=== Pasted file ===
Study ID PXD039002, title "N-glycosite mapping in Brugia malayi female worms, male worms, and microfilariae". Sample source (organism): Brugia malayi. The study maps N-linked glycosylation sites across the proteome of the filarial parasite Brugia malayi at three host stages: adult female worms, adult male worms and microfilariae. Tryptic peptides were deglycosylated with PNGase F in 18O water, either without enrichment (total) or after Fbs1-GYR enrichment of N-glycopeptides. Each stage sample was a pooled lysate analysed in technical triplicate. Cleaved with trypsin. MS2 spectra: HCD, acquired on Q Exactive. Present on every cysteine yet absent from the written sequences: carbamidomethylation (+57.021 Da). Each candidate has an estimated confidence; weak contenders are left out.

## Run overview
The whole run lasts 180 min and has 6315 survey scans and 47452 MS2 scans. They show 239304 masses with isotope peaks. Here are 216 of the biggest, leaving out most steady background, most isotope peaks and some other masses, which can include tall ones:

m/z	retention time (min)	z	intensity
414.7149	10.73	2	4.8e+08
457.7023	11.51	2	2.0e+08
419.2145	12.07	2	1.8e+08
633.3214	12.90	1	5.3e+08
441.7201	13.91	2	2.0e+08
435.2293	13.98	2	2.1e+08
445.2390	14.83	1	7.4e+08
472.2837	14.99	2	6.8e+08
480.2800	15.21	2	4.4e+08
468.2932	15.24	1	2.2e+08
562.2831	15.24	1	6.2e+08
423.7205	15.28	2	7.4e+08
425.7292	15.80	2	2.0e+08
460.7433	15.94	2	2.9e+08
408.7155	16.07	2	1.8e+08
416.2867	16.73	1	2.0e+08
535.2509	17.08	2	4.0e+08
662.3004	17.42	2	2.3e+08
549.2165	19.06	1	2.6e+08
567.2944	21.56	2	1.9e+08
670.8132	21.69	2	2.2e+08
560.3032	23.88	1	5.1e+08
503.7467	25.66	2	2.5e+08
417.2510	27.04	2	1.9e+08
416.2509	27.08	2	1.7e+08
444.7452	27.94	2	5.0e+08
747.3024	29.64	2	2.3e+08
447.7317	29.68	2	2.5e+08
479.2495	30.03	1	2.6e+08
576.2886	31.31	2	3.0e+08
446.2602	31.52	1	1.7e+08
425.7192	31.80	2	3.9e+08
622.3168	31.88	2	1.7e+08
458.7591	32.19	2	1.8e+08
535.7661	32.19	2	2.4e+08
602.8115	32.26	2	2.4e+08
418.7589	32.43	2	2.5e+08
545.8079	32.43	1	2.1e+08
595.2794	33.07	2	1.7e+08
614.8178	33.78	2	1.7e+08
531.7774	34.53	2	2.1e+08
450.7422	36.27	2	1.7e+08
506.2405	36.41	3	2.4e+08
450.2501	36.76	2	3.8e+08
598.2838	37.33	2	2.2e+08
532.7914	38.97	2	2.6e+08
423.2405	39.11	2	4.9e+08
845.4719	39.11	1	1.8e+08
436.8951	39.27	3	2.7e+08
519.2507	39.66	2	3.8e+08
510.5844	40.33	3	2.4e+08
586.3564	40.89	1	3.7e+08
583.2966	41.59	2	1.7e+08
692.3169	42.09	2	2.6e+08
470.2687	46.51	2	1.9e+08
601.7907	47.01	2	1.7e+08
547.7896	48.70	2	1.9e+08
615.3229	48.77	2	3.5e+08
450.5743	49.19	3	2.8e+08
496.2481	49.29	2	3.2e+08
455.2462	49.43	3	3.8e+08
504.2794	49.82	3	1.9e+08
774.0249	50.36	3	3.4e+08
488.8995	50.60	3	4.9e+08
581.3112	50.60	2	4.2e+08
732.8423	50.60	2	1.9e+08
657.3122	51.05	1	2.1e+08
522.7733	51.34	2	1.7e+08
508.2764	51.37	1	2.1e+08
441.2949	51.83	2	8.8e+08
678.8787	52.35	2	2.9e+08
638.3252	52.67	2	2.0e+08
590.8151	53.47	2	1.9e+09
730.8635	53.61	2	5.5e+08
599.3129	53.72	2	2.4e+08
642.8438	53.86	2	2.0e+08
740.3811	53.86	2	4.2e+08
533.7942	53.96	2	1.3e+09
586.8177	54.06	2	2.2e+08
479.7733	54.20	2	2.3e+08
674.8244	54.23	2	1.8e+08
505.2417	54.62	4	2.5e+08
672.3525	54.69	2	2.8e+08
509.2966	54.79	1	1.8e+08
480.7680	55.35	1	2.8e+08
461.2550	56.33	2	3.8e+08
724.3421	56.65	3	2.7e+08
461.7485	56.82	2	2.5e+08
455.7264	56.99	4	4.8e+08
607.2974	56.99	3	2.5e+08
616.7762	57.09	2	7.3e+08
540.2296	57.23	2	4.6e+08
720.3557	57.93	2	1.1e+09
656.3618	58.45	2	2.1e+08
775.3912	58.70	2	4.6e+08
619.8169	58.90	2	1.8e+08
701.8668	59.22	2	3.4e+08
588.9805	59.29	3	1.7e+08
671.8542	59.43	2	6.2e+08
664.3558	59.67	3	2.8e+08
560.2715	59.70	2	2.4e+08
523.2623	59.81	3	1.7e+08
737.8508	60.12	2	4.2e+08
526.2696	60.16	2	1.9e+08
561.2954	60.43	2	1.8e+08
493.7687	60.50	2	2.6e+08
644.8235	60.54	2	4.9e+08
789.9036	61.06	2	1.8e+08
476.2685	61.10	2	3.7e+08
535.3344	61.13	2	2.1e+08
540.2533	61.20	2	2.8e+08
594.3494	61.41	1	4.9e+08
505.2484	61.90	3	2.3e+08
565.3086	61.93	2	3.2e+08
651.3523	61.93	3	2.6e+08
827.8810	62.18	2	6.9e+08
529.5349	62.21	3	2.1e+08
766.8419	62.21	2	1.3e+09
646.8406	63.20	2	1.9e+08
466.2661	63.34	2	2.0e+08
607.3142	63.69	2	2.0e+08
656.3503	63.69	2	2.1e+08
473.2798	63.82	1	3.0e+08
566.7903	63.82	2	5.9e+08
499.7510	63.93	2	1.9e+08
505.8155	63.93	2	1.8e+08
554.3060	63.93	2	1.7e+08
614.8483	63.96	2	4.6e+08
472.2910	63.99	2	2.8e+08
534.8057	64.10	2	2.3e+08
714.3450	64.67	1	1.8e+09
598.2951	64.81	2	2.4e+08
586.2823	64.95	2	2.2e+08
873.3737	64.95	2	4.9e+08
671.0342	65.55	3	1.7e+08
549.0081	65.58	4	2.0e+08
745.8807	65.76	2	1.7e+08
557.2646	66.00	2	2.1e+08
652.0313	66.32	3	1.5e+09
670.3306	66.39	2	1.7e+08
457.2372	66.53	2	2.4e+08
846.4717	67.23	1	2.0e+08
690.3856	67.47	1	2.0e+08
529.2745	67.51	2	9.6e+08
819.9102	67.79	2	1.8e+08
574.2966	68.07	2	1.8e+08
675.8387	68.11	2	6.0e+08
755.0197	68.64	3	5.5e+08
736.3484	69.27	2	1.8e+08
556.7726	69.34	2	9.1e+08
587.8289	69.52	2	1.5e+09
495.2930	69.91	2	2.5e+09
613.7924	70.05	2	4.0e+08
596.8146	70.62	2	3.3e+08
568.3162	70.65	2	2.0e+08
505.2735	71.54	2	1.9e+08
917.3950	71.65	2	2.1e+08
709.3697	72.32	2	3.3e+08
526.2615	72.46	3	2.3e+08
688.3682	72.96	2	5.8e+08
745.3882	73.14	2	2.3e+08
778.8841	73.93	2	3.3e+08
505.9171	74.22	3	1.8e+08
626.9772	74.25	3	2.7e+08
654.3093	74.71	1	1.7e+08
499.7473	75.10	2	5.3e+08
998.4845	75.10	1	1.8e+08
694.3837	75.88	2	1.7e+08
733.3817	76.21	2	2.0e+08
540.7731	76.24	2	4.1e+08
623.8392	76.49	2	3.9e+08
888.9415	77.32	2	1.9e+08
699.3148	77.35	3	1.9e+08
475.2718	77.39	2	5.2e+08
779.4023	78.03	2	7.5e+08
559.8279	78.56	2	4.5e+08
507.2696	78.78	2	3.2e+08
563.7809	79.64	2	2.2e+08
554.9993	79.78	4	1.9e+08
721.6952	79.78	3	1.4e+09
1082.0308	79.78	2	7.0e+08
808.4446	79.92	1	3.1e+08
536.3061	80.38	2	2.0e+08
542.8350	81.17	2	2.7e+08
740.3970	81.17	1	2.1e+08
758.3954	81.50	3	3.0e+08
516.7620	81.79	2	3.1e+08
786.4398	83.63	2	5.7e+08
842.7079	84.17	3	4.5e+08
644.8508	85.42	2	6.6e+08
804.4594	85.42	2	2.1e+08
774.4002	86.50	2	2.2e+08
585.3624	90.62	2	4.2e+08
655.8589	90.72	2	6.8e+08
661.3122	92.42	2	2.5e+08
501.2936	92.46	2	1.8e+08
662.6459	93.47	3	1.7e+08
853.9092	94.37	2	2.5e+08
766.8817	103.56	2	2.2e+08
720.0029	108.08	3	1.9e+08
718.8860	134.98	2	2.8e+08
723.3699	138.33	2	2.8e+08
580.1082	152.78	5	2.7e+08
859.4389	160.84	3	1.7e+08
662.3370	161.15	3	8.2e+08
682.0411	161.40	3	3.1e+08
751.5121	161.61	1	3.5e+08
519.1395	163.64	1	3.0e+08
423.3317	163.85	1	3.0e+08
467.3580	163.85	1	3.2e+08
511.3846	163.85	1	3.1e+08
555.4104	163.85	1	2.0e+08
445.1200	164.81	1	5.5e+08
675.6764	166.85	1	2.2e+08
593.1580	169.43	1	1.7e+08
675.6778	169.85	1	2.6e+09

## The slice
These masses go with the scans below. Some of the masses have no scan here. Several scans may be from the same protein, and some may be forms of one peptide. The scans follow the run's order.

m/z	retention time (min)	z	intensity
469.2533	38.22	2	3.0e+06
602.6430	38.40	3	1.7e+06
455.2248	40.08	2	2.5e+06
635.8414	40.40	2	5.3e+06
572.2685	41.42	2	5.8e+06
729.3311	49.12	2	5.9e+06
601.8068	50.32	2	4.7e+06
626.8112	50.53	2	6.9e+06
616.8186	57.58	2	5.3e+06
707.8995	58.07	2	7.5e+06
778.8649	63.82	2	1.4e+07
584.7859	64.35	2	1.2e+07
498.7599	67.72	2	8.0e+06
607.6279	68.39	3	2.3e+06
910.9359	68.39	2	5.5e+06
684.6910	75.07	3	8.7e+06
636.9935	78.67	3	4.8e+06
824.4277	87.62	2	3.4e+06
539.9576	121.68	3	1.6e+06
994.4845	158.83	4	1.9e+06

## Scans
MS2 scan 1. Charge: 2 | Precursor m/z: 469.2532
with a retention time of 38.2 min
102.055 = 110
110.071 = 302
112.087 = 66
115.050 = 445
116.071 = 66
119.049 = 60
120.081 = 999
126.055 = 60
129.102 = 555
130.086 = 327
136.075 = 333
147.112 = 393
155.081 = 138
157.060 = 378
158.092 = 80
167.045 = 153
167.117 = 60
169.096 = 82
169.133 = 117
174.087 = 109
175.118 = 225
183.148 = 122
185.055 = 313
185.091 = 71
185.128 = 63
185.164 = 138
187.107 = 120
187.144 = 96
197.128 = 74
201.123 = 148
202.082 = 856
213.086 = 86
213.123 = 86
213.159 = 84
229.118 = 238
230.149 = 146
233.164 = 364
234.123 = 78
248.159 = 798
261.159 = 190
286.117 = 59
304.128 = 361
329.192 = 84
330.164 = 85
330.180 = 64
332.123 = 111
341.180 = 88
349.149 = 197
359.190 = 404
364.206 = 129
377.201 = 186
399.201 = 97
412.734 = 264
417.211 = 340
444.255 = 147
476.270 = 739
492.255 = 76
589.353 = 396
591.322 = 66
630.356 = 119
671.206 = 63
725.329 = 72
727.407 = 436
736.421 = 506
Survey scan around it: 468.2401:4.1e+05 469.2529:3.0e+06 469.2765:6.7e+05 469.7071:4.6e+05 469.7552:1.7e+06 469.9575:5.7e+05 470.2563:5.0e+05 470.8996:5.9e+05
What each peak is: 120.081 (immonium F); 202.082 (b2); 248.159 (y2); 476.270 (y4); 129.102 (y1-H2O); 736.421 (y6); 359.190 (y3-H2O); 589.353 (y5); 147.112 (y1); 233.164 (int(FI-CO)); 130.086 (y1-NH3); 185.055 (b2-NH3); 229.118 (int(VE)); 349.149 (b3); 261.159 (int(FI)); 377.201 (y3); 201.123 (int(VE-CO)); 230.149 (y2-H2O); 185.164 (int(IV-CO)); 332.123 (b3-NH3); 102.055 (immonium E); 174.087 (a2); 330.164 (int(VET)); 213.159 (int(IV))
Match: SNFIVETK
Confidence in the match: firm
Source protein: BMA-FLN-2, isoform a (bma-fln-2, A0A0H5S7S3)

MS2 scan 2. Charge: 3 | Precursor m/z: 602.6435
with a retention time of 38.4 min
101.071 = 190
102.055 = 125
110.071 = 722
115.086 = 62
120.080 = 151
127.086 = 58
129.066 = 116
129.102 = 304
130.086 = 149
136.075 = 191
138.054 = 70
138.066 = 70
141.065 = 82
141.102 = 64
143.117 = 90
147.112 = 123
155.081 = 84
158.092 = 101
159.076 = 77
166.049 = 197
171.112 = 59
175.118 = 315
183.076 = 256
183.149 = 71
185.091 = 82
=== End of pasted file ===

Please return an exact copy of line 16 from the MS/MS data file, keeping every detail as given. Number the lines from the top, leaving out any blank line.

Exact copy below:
423.7205	15.28	2	7.4e+08